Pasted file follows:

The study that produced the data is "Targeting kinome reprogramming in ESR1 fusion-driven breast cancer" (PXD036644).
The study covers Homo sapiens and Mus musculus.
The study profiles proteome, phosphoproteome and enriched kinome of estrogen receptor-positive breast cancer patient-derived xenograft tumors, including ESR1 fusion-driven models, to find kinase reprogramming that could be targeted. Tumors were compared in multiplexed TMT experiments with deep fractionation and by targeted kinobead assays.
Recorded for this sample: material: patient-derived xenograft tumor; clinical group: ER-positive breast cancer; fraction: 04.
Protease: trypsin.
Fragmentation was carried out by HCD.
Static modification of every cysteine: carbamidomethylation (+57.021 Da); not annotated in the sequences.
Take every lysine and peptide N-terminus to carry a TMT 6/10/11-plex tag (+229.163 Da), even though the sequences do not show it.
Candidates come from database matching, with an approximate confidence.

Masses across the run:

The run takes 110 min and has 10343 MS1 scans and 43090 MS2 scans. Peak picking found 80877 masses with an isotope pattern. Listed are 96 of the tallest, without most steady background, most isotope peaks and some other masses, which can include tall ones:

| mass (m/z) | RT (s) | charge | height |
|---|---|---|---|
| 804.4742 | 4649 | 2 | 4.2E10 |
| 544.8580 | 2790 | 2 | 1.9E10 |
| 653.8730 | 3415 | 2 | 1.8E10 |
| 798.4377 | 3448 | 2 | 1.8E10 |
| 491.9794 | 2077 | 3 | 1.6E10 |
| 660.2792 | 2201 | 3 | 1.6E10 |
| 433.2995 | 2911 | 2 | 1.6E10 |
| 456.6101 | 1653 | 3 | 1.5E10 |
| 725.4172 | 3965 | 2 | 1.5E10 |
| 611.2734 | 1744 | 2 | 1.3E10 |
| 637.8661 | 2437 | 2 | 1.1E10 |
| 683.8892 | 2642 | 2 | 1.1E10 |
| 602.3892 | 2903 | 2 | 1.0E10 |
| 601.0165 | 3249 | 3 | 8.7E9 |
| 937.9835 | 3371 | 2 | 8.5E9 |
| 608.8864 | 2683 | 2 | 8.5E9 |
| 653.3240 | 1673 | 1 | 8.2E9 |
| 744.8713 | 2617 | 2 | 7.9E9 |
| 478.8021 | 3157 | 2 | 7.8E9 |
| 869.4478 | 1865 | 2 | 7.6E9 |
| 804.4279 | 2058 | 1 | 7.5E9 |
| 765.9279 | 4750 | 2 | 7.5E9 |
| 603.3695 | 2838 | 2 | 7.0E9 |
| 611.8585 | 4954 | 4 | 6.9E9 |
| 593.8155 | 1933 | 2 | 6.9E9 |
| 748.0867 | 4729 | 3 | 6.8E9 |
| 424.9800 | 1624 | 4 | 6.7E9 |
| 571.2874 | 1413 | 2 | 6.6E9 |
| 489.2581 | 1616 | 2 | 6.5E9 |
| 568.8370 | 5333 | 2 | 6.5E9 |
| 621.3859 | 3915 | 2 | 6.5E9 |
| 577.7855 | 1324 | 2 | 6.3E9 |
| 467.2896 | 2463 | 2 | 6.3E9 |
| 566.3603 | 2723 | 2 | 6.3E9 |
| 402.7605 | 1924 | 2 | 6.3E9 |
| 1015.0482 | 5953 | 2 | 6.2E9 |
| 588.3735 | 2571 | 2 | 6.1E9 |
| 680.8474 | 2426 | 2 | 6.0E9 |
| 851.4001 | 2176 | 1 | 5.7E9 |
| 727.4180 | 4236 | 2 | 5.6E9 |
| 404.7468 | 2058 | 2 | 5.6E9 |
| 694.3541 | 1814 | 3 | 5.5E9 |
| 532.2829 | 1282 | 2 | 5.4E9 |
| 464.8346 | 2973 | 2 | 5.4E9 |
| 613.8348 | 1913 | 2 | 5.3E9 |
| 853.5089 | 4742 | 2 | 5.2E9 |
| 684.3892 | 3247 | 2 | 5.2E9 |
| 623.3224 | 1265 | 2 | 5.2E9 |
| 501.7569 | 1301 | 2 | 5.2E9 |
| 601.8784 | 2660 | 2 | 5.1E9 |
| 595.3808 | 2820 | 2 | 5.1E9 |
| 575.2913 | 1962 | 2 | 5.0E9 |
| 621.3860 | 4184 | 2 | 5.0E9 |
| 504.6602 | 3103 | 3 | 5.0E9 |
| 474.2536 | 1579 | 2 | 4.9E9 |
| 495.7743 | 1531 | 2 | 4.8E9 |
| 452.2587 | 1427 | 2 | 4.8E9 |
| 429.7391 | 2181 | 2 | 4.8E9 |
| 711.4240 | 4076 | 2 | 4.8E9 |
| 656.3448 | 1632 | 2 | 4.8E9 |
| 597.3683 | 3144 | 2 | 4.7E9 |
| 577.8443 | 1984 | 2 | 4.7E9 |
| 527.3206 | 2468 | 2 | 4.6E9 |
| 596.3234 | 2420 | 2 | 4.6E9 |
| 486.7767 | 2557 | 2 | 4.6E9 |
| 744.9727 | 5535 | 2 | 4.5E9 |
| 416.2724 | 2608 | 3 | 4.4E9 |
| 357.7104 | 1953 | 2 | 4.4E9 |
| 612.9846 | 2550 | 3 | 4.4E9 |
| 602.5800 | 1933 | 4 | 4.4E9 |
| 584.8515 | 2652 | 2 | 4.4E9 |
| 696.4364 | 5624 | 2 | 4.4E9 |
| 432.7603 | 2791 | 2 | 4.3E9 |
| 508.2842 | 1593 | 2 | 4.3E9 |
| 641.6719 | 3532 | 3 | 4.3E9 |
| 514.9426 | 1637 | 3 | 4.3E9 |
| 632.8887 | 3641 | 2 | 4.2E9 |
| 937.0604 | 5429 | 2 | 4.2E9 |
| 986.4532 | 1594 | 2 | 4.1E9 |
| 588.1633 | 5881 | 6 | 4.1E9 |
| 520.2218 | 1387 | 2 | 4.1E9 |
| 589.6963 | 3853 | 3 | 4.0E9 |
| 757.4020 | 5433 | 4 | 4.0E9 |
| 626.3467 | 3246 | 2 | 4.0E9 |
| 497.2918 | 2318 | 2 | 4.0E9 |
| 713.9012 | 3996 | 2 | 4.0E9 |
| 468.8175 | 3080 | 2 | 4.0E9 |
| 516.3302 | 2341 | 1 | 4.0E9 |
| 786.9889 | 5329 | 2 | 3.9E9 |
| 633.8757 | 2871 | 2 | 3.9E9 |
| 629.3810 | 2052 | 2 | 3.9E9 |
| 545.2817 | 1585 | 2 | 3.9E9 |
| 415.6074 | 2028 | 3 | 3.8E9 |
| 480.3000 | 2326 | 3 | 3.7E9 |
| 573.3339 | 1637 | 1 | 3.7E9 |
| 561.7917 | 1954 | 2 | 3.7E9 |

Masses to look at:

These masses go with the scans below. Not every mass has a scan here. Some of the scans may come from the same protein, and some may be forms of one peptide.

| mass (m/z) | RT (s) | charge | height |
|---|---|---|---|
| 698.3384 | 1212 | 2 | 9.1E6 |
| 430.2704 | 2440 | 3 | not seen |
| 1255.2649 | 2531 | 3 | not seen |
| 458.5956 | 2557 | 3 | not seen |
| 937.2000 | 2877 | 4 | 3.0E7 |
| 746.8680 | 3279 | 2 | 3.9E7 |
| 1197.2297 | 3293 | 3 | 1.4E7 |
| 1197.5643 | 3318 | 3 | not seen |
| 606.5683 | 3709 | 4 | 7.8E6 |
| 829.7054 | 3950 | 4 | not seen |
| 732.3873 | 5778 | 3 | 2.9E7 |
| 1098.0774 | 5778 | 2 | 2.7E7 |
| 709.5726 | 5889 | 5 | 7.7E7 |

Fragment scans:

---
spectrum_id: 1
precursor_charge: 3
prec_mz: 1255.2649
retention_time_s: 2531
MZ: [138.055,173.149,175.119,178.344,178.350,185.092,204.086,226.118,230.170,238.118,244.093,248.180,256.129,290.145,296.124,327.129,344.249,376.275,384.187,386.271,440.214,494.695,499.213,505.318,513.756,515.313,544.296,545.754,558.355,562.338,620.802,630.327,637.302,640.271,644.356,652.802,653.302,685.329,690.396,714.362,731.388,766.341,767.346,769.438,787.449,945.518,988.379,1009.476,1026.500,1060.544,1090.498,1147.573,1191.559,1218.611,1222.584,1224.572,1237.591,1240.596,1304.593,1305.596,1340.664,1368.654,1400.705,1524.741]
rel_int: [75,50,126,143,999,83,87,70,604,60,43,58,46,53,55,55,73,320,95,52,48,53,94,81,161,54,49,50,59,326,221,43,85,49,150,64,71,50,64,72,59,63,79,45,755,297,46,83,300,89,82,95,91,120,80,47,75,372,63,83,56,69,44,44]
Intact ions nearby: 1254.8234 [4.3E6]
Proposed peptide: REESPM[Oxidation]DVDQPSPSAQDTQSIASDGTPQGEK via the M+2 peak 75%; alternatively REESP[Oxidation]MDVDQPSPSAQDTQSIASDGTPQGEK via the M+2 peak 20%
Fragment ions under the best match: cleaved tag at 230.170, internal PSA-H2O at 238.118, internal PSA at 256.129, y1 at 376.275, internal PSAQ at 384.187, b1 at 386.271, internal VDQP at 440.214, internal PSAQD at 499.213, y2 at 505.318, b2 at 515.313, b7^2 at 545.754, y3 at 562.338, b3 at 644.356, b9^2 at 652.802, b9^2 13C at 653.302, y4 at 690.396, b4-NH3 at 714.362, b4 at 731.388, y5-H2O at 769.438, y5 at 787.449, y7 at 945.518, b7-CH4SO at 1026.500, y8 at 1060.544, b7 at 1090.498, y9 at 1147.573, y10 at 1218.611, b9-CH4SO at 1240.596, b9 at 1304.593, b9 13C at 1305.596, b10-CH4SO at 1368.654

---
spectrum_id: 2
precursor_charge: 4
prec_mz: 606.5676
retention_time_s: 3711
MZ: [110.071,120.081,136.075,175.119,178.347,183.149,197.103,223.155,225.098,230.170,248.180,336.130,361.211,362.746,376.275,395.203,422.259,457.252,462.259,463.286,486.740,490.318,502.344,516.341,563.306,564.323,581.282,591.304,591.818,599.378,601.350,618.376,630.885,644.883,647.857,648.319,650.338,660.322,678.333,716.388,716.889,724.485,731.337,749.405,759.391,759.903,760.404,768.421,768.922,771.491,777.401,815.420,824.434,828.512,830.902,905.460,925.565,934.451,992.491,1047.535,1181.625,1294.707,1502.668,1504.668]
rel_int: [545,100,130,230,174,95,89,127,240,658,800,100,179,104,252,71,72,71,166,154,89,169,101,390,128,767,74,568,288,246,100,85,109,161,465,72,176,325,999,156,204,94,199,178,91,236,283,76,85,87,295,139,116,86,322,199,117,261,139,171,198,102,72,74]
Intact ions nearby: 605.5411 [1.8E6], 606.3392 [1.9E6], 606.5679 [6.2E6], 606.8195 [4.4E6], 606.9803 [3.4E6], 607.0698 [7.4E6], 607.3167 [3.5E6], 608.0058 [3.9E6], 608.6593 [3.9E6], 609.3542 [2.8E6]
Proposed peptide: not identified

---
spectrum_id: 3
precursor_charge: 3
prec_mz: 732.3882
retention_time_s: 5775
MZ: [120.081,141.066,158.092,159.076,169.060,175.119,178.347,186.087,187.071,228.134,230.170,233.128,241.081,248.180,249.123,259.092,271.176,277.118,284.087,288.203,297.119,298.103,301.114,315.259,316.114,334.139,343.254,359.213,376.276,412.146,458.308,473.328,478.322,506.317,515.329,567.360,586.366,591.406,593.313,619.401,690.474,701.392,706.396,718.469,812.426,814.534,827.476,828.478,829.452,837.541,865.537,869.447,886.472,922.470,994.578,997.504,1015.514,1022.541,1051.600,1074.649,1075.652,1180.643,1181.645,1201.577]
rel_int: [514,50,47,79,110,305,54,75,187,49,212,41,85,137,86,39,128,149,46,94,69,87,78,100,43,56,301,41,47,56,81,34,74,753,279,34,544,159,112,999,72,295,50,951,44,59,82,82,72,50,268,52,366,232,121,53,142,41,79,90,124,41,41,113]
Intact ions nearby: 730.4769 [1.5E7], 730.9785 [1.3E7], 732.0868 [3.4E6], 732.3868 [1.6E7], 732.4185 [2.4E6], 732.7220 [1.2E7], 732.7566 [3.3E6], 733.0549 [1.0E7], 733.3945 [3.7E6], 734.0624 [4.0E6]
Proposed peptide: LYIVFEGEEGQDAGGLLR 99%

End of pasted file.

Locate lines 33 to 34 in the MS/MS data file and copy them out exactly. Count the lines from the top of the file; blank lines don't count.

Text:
| 869.4478 | 1865 | 2 | 7.6E9 |
| 804.4279 | 2058 | 1 | 7.5E9 |